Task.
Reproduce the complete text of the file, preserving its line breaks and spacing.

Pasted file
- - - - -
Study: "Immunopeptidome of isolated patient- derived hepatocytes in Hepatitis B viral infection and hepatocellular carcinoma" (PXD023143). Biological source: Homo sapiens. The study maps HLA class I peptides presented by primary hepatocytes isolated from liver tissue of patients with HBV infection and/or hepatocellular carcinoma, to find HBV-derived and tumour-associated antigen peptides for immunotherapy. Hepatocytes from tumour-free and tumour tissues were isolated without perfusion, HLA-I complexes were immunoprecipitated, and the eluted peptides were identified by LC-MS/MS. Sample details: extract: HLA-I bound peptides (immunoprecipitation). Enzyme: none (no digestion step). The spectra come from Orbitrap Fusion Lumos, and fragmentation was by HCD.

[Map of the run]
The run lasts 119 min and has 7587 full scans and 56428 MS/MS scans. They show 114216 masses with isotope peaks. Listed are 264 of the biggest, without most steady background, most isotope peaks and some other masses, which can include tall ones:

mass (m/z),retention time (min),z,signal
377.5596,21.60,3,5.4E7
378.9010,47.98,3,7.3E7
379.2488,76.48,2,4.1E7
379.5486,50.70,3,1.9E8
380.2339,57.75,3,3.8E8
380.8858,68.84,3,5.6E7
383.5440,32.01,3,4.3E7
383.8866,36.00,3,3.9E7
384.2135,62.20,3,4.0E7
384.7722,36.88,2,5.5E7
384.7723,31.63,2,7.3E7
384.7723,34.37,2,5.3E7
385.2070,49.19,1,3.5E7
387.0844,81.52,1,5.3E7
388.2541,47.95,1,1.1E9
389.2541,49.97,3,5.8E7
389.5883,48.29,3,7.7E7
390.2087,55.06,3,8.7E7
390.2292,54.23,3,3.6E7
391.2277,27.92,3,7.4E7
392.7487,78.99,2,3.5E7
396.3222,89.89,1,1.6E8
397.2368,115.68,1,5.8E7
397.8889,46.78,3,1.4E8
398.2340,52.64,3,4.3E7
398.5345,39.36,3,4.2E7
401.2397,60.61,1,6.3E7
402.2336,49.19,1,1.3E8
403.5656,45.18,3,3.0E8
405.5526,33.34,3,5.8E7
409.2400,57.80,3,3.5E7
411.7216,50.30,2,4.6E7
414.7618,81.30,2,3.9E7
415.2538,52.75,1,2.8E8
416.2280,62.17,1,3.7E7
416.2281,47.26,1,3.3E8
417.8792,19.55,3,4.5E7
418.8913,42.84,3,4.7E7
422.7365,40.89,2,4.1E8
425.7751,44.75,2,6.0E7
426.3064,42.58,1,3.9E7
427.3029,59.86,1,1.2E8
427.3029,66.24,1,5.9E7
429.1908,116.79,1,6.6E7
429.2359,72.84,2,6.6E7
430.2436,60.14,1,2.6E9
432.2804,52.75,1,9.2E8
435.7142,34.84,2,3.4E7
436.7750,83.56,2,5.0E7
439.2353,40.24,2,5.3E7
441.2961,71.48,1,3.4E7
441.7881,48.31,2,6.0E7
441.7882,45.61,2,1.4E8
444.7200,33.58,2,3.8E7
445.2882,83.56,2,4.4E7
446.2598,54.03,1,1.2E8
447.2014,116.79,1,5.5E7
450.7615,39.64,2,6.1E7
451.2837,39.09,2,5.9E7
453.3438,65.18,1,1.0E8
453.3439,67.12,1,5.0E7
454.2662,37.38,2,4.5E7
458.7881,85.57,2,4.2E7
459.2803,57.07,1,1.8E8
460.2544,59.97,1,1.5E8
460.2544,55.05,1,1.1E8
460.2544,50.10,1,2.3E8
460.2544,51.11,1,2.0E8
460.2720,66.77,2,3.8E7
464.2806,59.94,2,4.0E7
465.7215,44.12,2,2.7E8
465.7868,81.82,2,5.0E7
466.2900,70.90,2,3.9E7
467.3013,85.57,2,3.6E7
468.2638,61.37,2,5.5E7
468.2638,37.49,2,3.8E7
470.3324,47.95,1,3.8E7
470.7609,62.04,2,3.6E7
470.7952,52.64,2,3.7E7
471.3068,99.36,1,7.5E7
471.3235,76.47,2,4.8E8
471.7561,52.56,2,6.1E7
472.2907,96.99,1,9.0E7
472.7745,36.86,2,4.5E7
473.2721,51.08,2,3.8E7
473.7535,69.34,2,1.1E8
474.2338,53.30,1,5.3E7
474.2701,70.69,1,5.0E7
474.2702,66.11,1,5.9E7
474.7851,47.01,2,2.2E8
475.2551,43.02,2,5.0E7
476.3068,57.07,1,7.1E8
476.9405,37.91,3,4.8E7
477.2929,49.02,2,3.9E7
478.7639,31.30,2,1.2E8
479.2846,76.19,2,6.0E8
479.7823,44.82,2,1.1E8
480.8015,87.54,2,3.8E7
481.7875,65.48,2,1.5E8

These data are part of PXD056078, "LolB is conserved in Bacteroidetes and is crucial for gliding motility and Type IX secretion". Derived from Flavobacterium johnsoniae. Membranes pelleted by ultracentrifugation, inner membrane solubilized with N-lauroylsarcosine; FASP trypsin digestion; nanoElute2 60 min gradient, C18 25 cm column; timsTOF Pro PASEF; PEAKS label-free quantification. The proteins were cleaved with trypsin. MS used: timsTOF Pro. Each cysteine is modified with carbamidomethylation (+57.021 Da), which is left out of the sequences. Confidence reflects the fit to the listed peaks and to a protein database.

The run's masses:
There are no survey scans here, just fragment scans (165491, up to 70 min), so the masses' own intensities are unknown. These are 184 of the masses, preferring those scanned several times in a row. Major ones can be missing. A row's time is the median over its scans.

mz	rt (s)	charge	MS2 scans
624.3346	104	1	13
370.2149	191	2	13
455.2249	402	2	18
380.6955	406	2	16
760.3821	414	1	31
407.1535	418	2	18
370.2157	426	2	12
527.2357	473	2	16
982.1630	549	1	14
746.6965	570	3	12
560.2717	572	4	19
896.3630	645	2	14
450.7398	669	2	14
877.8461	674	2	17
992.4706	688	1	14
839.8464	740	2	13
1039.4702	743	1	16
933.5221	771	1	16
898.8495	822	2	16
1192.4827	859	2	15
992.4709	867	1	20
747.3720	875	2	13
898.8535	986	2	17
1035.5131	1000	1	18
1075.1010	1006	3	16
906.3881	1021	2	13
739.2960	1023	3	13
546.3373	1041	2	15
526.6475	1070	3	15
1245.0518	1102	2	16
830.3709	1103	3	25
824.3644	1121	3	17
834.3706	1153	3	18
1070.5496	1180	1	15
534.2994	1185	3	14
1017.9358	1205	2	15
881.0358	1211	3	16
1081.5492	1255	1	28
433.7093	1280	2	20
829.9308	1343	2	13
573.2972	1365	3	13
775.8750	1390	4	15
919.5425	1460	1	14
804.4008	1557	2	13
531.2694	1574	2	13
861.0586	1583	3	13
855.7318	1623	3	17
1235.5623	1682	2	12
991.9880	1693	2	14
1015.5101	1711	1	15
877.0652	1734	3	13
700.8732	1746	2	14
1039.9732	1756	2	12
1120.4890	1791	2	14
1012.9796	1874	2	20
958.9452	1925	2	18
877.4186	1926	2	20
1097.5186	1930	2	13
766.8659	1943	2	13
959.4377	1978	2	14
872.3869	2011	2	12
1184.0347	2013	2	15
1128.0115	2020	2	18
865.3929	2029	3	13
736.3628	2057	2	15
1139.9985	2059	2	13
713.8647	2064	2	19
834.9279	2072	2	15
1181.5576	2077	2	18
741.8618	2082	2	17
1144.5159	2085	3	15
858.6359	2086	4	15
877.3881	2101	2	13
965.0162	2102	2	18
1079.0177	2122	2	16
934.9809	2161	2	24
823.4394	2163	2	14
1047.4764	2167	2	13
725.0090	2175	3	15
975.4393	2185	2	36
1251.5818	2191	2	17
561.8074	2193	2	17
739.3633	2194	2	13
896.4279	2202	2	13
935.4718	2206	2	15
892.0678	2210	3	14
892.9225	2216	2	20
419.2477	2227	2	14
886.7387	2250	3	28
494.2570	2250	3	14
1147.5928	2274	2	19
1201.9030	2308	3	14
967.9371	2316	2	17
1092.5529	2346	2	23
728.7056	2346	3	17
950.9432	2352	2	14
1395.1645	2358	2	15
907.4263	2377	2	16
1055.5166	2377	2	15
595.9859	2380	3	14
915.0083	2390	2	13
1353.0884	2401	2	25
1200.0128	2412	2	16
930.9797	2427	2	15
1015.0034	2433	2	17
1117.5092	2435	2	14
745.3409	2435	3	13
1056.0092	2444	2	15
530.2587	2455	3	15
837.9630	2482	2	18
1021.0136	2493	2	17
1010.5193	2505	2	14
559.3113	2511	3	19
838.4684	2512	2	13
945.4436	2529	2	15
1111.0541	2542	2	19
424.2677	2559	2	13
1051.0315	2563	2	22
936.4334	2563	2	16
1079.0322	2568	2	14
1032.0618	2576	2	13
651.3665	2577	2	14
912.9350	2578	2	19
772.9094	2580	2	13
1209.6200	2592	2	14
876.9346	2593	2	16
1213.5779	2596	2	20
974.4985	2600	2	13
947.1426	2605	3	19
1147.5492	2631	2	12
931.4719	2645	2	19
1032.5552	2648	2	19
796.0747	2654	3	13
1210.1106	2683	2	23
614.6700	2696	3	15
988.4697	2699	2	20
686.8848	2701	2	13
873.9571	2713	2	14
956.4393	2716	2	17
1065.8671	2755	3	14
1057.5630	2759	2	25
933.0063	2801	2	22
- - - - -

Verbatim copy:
Study: "Immunopeptidome of isolated patient- derived hepatocytes in Hepatitis B viral infection and hepatocellular carcinoma" (PXD023143). Biological source: Homo sapiens. The study maps HLA class I peptides presented by primary hepatocytes isolated from liver tissue of patients with HBV infection and/or hepatocellular carcinoma, to find HBV-derived and tumour-associated antigen peptides for immunotherapy. Hepatocytes from tumour-free and tumour tissues were isolated without perfusion, HLA-I complexes were immunoprecipitated, and the eluted peptides were identified by LC-MS/MS. Sample details: extract: HLA-I bound peptides (immunoprecipitation). Enzyme: none (no digestion step). The spectra come from Orbitrap Fusion Lumos, and fragmentation was by HCD.

[Map of the run]
The run lasts 119 min and has 7587 full scans and 56428 MS/MS scans. They show 114216 masses with isotope peaks. Listed are 264 of the biggest, without most steady background, most isotope peaks and some other masses, which can include tall ones:

mass (m/z),retention time (min),z,signal
377.5596,21.60,3,5.4E7
378.9010,47.98,3,7.3E7
379.2488,76.48,2,4.1E7
379.5486,50.70,3,1.9E8
380.2339,57.75,3,3.8E8
380.8858,68.84,3,5.6E7
383.5440,32.01,3,4.3E7
383.8866,36.00,3,3.9E7
384.2135,62.20,3,4.0E7
384.7722,36.88,2,5.5E7
384.7723,31.63,2,7.3E7
384.7723,34.37,2,5.3E7
385.2070,49.19,1,3.5E7
387.0844,81.52,1,5.3E7
388.2541,47.95,1,1.1E9
389.2541,49.97,3,5.8E7
389.5883,48.29,3,7.7E7
390.2087,55.06,3,8.7E7
390.2292,54.23,3,3.6E7
391.2277,27.92,3,7.4E7
392.7487,78.99,2,3.5E7
396.3222,89.89,1,1.6E8
397.2368,115.68,1,5.8E7
397.8889,46.78,3,1.4E8
398.2340,52.64,3,4.3E7
398.5345,39.36,3,4.2E7
401.2397,60.61,1,6.3E7
402.2336,49.19,1,1.3E8
403.5656,45.18,3,3.0E8
405.5526,33.34,3,5.8E7
409.2400,57.80,3,3.5E7
411.7216,50.30,2,4.6E7
414.7618,81.30,2,3.9E7
415.2538,52.75,1,2.8E8
416.2280,62.17,1,3.7E7
416.2281,47.26,1,3.3E8
417.8792,19.55,3,4.5E7
418.8913,42.84,3,4.7E7
422.7365,40.89,2,4.1E8
425.7751,44.75,2,6.0E7
426.3064,42.58,1,3.9E7
427.3029,59.86,1,1.2E8
427.3029,66.24,1,5.9E7
429.1908,116.79,1,6.6E7
429.2359,72.84,2,6.6E7
430.2436,60.14,1,2.6E9
432.2804,52.75,1,9.2E8
435.7142,34.84,2,3.4E7
436.7750,83.56,2,5.0E7
439.2353,40.24,2,5.3E7
441.2961,71.48,1,3.4E7
441.7881,48.31,2,6.0E7
441.7882,45.61,2,1.4E8
444.7200,33.58,2,3.8E7
445.2882,83.56,2,4.4E7
446.2598,54.03,1,1.2E8
447.2014,116.79,1,5.5E7
450.7615,39.64,2,6.1E7
451.2837,39.09,2,5.9E7
453.3438,65.18,1,1.0E8
453.3439,67.12,1,5.0E7
454.2662,37.38,2,4.5E7
458.7881,85.57,2,4.2E7
459.2803,57.07,1,1.8E8
460.2544,59.97,1,1.5E8
460.2544,55.05,1,1.1E8
460.2544,50.10,1,2.3E8
460.2544,51.11,1,2.0E8
460.2720,66.77,2,3.8E7
464.2806,59.94,2,4.0E7
465.7215,44.12,2,2.7E8
465.7868,81.82,2,5.0E7
466.2900,70.90,2,3.9E7
467.3013,85.57,2,3.6E7
468.2638,61.37,2,5.5E7
468.2638,37.49,2,3.8E7
470.3324,47.95,1,3.8E7
470.7609,62.04,2,3.6E7
470.7952,52.64,2,3.7E7
471.3068,99.36,1,7.5E7
471.3235,76.47,2,4.8E8
471.7561,52.56,2,6.1E7
472.2907,96.99,1,9.0E7
472.7745,36.86,2,4.5E7
473.2721,51.08,2,3.8E7
473.7535,69.34,2,1.1E8
474.2338,53.30,1,5.3E7
474.2701,70.69,1,5.0E7
474.2702,66.11,1,5.9E7
474.7851,47.01,2,2.2E8
475.2551,43.02,2,5.0E7
476.3068,57.07,1,7.1E8
476.9405,37.91,3,4.8E7
477.2929,49.02,2,3.9E7
478.7639,31.30,2,1.2E8
479.2846,76.19,2,6.0E8
479.7823,44.82,2,1.1E8
480.8015,87.54,2,3.8E7
481.7875,65.48,2,1.5E8

These data are part of PXD056078, "LolB is conserved in Bacteroidetes and is crucial for gliding motility and Type IX secretion". Derived from Flavobacterium johnsoniae. Membranes pelleted by ultracentrifugation, inner membrane solubilized with N-lauroylsarcosine; FASP trypsin digestion; nanoElute2 60 min gradient, C18 25 cm column; timsTOF Pro PASEF; PEAKS label-free quantification. The proteins were cleaved with trypsin. MS used: timsTOF Pro. Each cysteine is modified with carbamidomethylation (+57.021 Da), which is left out of the sequences. Confidence reflects the fit to the listed peaks and to a protein database.

The run's masses:
There are no survey scans here, just fragment scans (165491, up to 70 min), so the masses' own intensities are unknown. These are 184 of the masses, preferring those scanned several times in a row. Major ones can be missing. A row's time is the median over its scans.

mz	rt (s)	charge	MS2 scans
624.3346	104	1	13
370.2149	191	2	13
455.2249	402	2	18
380.6955	406	2	16
760.3821	414	1	31
407.1535	418	2	18
370.2157	426	2	12
527.2357	473	2	16
982.1630	549	1	14
746.6965	570	3	12
560.2717	572	4	19
896.3630	645	2	14
450.7398	669	2	14
877.8461	674	2	17
992.4706	688	1	14
839.8464	740	2	13
1039.4702	743	1	16
933.5221	771	1	16
898.8495	822	2	16
1192.4827	859	2	15
992.4709	867	1	20
747.3720	875	2	13
898.8535	986	2	17
1035.5131	1000	1	18
1075.1010	1006	3	16
906.3881	1021	2	13
739.2960	1023	3	13
546.3373	1041	2	15
526.6475	1070	3	15
1245.0518	1102	2	16
830.3709	1103	3	25
824.3644	1121	3	17
834.3706	1153	3	18
1070.5496	1180	1	15
534.2994	1185	3	14
1017.9358	1205	2	15
881.0358	1211	3	16
1081.5492	1255	1	28
433.7093	1280	2	20
829.9308	1343	2	13
573.2972	1365	3	13
775.8750	1390	4	15
919.5425	1460	1	14
804.4008	1557	2	13
531.2694	1574	2	13
861.0586	1583	3	13
855.7318	1623	3	17
1235.5623	1682	2	12
991.9880	1693	2	14
1015.5101	1711	1	15
877.0652	1734	3	13
700.8732	1746	2	14
1039.9732	1756	2	12
1120.4890	1791	2	14
1012.9796	1874	2	20
958.9452	1925	2	18
877.4186	1926	2	20
1097.5186	1930	2	13
766.8659	1943	2	13
959.4377	1978	2	14
872.3869	2011	2	12
1184.0347	2013	2	15
1128.0115	2020	2	18
865.3929	2029	3	13
736.3628	2057	2	15
1139.9985	2059	2	13
713.8647	2064	2	19
834.9279	2072	2	15
1181.5576	2077	2	18
741.8618	2082	2	17
1144.5159	2085	3	15
858.6359	2086	4	15
877.3881	2101	2	13
965.0162	2102	2	18
1079.0177	2122	2	16
934.9809	2161	2	24
823.4394	2163	2	14
1047.4764	2167	2	13
725.0090	2175	3	15
975.4393	2185	2	36
1251.5818	2191	2	17
561.8074	2193	2	17
739.3633	2194	2	13
896.4279	2202	2	13
935.4718	2206	2	15
892.0678	2210	3	14
892.9225	2216	2	20
419.2477	2227	2	14
886.7387	2250	3	28
494.2570	2250	3	14
1147.5928	2274	2	19
1201.9030	2308	3	14
967.9371	2316	2	17
1092.5529	2346	2	23
728.7056	2346	3	17
950.9432	2352	2	14
1395.1645	2358	2	15
907.4263	2377	2	16
1055.5166	2377	2	15
595.9859	2380	3	14
915.0083	2390	2	13
1353.0884	2401	2	25
1200.0128	2412	2	16
930.9797	2427	2	15
1015.0034	2433	2	17
1117.5092	2435	2	14
745.3409	2435	3	13
1056.0092	2444	2	15
530.2587	2455	3	15
837.9630	2482	2	18
1021.0136	2493	2	17
1010.5193	2505	2	14
559.3113	2511	3	19
838.4684	2512	2	13
945.4436	2529	2	15
1111.0541	2542	2	19
424.2677	2559	2	13
1051.0315	2563	2	22
936.4334	2563	2	16
1079.0322	2568	2	14
1032.0618	2576	2	13
651.3665	2577	2	14
912.9350	2578	2	19
772.9094	2580	2	13
1209.6200	2592	2	14
876.9346	2593	2	16
1213.5779	2596	2	20
974.4985	2600	2	13
947.1426	2605	3	19
1147.5492	2631	2	12
931.4719	2645	2	19
1032.5552	2648	2	19
796.0747	2654	3	13
1210.1106	2683	2	23
614.6700	2696	3	15
988.4697	2699	2	20
686.8848	2701	2	13
873.9571	2713	2	14
956.4393	2716	2	17
1065.8671	2755	3	14
1057.5630	2759	2	25
933.0063	2801	2	22